Forecast: Samara Adamson-Pinczewski

Samara Adamson-Pinczewski has long been creatively inspired by her surroundings. She sees bustling urban environments through the eyes of Geometric Abstraction, transforming architectural grandeur and dizzying overwhelm into bright paintings and sculptures. Colourful shapes clash and pulsate across the surfaces of these playful works, emulating the buzz of contemporary life. Adamson-Pinczewski’s signature metallic, reflective surfaces reference the glass windows of office buildings, as well as a childhood surrounded by shiny metal brought home from her grandfather’s scrap metal yard.


forecast by Michaela Bear MAY 2023

Image credit: Samara Adamson-Pinczewski, Around the Corner 10, 2021 acrylic and iridescent acrylic with UV gloss on ABS resin (SLA) 52.8 x 71.7 x 35.8 cm. Courtesy Charles Nodrum Gallery



Why does Geometric Abstraction appeal to you?
Over a hundred years ago artists like Kazimir Malevich and Piet Mondrian were very much inspired by the contemporary technologies of their time, including air travel, motor cars and the built environment. Malevich used to make sculptural architectons [three dimensional architectural models]. For me, Geometric Abstraction also relates to everyday life and lived experiences. Contemporary cities and buildings are an endless source of inspiration for my practice. My work is about navigating urban space. It’s about observing new geometries and architectural materials and finishes.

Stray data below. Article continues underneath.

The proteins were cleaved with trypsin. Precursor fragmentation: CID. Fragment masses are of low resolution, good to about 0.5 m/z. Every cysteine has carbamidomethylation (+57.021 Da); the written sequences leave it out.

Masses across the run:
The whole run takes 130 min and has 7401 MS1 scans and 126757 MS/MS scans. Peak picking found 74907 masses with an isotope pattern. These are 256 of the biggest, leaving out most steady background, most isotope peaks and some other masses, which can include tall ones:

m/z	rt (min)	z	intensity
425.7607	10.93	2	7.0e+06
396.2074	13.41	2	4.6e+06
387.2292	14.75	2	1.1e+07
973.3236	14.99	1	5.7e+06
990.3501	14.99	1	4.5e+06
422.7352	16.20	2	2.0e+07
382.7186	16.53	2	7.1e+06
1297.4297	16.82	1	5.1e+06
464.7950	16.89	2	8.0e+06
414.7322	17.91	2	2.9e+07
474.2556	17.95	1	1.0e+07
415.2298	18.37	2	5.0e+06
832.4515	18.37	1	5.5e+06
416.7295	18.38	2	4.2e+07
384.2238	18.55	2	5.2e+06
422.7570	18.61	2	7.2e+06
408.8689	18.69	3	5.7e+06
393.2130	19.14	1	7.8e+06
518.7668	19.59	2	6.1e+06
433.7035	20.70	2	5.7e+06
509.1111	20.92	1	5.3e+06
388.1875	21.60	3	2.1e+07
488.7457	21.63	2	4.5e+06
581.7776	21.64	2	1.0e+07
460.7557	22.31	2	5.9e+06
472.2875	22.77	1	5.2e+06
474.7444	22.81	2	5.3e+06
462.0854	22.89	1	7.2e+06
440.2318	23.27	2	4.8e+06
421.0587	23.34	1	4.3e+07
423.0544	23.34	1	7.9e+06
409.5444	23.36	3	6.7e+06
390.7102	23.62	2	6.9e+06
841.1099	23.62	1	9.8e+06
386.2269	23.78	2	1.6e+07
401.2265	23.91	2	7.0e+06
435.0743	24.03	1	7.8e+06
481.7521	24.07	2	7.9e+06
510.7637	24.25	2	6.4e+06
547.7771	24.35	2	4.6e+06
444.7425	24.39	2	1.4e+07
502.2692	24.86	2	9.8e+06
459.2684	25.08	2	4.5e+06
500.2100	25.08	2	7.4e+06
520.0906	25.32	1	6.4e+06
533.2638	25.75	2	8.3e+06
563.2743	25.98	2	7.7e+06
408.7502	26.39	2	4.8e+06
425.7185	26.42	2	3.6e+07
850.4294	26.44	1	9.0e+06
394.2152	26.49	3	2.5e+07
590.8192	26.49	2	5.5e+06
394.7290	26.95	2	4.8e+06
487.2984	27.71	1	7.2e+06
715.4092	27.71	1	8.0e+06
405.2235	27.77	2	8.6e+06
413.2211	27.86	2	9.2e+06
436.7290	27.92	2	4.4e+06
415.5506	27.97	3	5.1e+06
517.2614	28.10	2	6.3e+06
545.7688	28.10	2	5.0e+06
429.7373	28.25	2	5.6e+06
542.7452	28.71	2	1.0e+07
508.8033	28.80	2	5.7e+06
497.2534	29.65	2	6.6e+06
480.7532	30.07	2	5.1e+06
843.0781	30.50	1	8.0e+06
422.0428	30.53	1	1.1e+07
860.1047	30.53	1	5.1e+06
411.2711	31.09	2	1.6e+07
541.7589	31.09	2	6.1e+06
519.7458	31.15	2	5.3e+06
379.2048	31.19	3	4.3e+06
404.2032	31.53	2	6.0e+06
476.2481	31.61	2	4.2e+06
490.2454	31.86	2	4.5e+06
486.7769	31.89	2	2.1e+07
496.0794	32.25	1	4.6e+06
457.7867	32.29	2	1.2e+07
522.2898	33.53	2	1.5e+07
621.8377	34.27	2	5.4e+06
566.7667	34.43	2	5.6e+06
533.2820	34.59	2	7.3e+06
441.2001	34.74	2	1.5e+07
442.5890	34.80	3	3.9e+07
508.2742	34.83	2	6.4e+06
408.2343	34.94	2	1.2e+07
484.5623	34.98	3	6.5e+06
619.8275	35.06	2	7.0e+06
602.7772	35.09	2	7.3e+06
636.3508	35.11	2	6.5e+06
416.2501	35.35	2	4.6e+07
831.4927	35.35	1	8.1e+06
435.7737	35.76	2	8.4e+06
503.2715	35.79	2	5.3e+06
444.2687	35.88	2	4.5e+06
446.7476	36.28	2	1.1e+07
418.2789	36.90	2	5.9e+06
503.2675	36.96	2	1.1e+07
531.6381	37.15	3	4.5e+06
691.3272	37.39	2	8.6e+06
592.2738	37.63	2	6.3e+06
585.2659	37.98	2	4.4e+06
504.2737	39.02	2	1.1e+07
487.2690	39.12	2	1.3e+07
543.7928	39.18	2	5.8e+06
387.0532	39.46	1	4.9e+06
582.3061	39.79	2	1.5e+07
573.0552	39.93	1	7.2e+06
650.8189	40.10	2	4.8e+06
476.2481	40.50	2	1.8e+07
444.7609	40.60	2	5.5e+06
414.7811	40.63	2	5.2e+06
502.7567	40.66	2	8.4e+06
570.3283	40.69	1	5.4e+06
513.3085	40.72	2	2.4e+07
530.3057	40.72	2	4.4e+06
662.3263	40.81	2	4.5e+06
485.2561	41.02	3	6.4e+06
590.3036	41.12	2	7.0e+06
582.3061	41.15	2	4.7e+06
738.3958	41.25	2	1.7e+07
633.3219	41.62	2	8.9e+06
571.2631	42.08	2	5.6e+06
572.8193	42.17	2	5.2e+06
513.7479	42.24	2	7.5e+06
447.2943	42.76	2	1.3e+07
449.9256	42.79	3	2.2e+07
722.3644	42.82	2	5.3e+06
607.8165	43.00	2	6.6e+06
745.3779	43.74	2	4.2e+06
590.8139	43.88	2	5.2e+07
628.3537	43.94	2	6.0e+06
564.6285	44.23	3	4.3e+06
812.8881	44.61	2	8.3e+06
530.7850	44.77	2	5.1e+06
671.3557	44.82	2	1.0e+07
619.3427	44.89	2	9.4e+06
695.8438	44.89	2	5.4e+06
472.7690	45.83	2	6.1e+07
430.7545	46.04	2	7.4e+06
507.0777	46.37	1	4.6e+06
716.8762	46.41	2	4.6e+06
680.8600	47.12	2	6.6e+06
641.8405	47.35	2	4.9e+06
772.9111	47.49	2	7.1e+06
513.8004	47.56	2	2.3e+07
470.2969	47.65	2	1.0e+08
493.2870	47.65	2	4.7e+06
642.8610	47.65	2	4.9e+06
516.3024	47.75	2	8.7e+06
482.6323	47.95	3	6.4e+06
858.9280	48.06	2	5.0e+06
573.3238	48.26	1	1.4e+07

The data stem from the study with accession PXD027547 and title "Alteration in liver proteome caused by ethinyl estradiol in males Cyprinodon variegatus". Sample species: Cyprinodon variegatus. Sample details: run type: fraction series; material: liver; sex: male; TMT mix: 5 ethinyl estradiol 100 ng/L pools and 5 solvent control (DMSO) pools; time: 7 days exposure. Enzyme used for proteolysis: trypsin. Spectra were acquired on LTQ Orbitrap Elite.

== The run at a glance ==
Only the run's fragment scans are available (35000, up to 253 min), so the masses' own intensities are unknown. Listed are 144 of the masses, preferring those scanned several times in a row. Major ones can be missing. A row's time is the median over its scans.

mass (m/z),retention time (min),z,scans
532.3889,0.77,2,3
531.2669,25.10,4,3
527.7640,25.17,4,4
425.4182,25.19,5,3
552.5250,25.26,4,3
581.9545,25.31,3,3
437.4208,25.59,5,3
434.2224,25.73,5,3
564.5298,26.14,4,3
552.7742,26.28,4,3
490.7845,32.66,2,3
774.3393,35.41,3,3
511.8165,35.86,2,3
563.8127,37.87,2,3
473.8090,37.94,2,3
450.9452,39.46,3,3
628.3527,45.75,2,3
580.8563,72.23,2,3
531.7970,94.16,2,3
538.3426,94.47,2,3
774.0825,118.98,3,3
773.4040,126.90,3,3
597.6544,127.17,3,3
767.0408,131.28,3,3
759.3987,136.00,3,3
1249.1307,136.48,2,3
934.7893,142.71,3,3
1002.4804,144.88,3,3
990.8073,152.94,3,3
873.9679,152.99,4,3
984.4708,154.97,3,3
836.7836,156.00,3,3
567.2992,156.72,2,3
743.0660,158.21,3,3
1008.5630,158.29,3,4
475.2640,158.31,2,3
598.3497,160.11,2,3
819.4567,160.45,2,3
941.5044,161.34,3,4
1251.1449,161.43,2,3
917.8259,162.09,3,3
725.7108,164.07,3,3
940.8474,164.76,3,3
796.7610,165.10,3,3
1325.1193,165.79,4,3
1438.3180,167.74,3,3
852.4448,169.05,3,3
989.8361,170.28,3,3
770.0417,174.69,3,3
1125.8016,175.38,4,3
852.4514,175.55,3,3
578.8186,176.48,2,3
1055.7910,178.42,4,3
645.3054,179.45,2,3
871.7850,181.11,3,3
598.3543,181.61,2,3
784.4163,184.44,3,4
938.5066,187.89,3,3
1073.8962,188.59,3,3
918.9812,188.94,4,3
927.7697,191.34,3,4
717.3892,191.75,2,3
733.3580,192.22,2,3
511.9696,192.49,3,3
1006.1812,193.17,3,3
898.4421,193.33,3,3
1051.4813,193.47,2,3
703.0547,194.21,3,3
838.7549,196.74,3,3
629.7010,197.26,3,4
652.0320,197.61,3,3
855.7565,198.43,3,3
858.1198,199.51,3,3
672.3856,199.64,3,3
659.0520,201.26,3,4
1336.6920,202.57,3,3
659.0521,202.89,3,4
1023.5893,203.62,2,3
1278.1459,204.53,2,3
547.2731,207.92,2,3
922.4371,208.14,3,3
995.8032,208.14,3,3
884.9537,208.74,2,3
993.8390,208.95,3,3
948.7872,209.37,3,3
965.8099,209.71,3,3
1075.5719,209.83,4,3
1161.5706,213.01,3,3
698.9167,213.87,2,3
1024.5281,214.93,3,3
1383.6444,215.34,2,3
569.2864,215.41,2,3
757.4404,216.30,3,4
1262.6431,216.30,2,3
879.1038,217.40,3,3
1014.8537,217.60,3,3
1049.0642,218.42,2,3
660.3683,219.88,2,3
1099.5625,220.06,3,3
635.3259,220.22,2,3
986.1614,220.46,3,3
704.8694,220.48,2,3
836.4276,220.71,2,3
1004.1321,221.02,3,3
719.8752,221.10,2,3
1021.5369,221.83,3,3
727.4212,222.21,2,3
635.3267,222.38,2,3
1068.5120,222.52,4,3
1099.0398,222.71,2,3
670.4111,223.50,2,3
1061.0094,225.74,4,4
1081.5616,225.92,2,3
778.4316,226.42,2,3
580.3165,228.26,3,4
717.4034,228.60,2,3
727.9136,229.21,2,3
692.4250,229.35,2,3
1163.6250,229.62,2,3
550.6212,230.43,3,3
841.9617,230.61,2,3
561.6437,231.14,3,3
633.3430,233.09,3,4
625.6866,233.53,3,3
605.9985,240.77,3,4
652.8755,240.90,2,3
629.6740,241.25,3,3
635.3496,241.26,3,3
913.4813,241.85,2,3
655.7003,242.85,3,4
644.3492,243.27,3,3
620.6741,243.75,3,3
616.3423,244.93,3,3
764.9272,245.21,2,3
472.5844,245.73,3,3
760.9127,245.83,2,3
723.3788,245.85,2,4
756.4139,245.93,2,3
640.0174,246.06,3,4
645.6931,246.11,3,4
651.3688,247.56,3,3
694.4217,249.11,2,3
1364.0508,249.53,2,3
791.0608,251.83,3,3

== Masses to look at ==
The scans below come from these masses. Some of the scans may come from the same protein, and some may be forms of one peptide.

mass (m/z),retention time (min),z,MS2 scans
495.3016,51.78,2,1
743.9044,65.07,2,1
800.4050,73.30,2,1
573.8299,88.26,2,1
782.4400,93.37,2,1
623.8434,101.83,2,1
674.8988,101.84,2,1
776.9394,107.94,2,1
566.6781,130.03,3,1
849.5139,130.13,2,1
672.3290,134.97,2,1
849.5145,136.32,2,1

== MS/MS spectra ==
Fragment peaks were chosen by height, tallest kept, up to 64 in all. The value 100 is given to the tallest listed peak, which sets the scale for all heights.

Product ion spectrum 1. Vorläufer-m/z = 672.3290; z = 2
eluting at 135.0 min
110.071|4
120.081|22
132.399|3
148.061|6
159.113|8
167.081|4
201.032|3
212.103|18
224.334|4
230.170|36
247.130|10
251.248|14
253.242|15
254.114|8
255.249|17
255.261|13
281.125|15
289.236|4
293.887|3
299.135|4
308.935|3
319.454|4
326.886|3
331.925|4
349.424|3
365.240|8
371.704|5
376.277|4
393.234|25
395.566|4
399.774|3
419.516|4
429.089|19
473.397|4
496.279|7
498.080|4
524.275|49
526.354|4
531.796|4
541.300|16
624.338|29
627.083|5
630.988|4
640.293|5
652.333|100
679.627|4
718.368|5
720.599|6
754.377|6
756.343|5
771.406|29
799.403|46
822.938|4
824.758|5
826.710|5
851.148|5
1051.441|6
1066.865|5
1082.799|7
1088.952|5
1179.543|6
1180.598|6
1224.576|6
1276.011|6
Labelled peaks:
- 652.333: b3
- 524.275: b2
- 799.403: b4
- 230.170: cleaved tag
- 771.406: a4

Tell me more about the influence of urban environments on your practice?
I might be inspired by hi-vis work wear and scaffolding on building sites, or the latest developments in reflective glass technologies that shimmer, shine and shift in relation to the time of day and weather conditions. I often take photos of cityscapes as source material. My works record and distort architectural sightlines, viewing the world from many different angles. Spatial ambiguity, dynamism and tension are investigated to draw out a perceptual and bodily reaction from the viewer.

Why is the relationship with the viewer so important in your work?
My works are for contemplation and meditation. I aim to distill that forever shifting, overstimulation of the city into a particular movement or feeling. But I don’t want people to feel completely disorientated – I want them to enjoy the experience. My practice is about being in the world, making observations, being sensitive to what is around you and drawing from those energies. My works are about the body in space. To me, the viewer is incredibly important, and the works are unfinished without them. I try to make highly engaging, immersive and interactive paintings and sculptures. Art is about eliciting a perceptual and physiological reaction from audiences – I want the viewer to become immersed in the work, to become part of it. I use scale, format, oblique angles, fragmented forms, high-key colours and reflective surface textures as strategies to encourage the viewer to move around the works. I can’t control how they will react, but the works function as visual prompts.

Tell me more about your making process.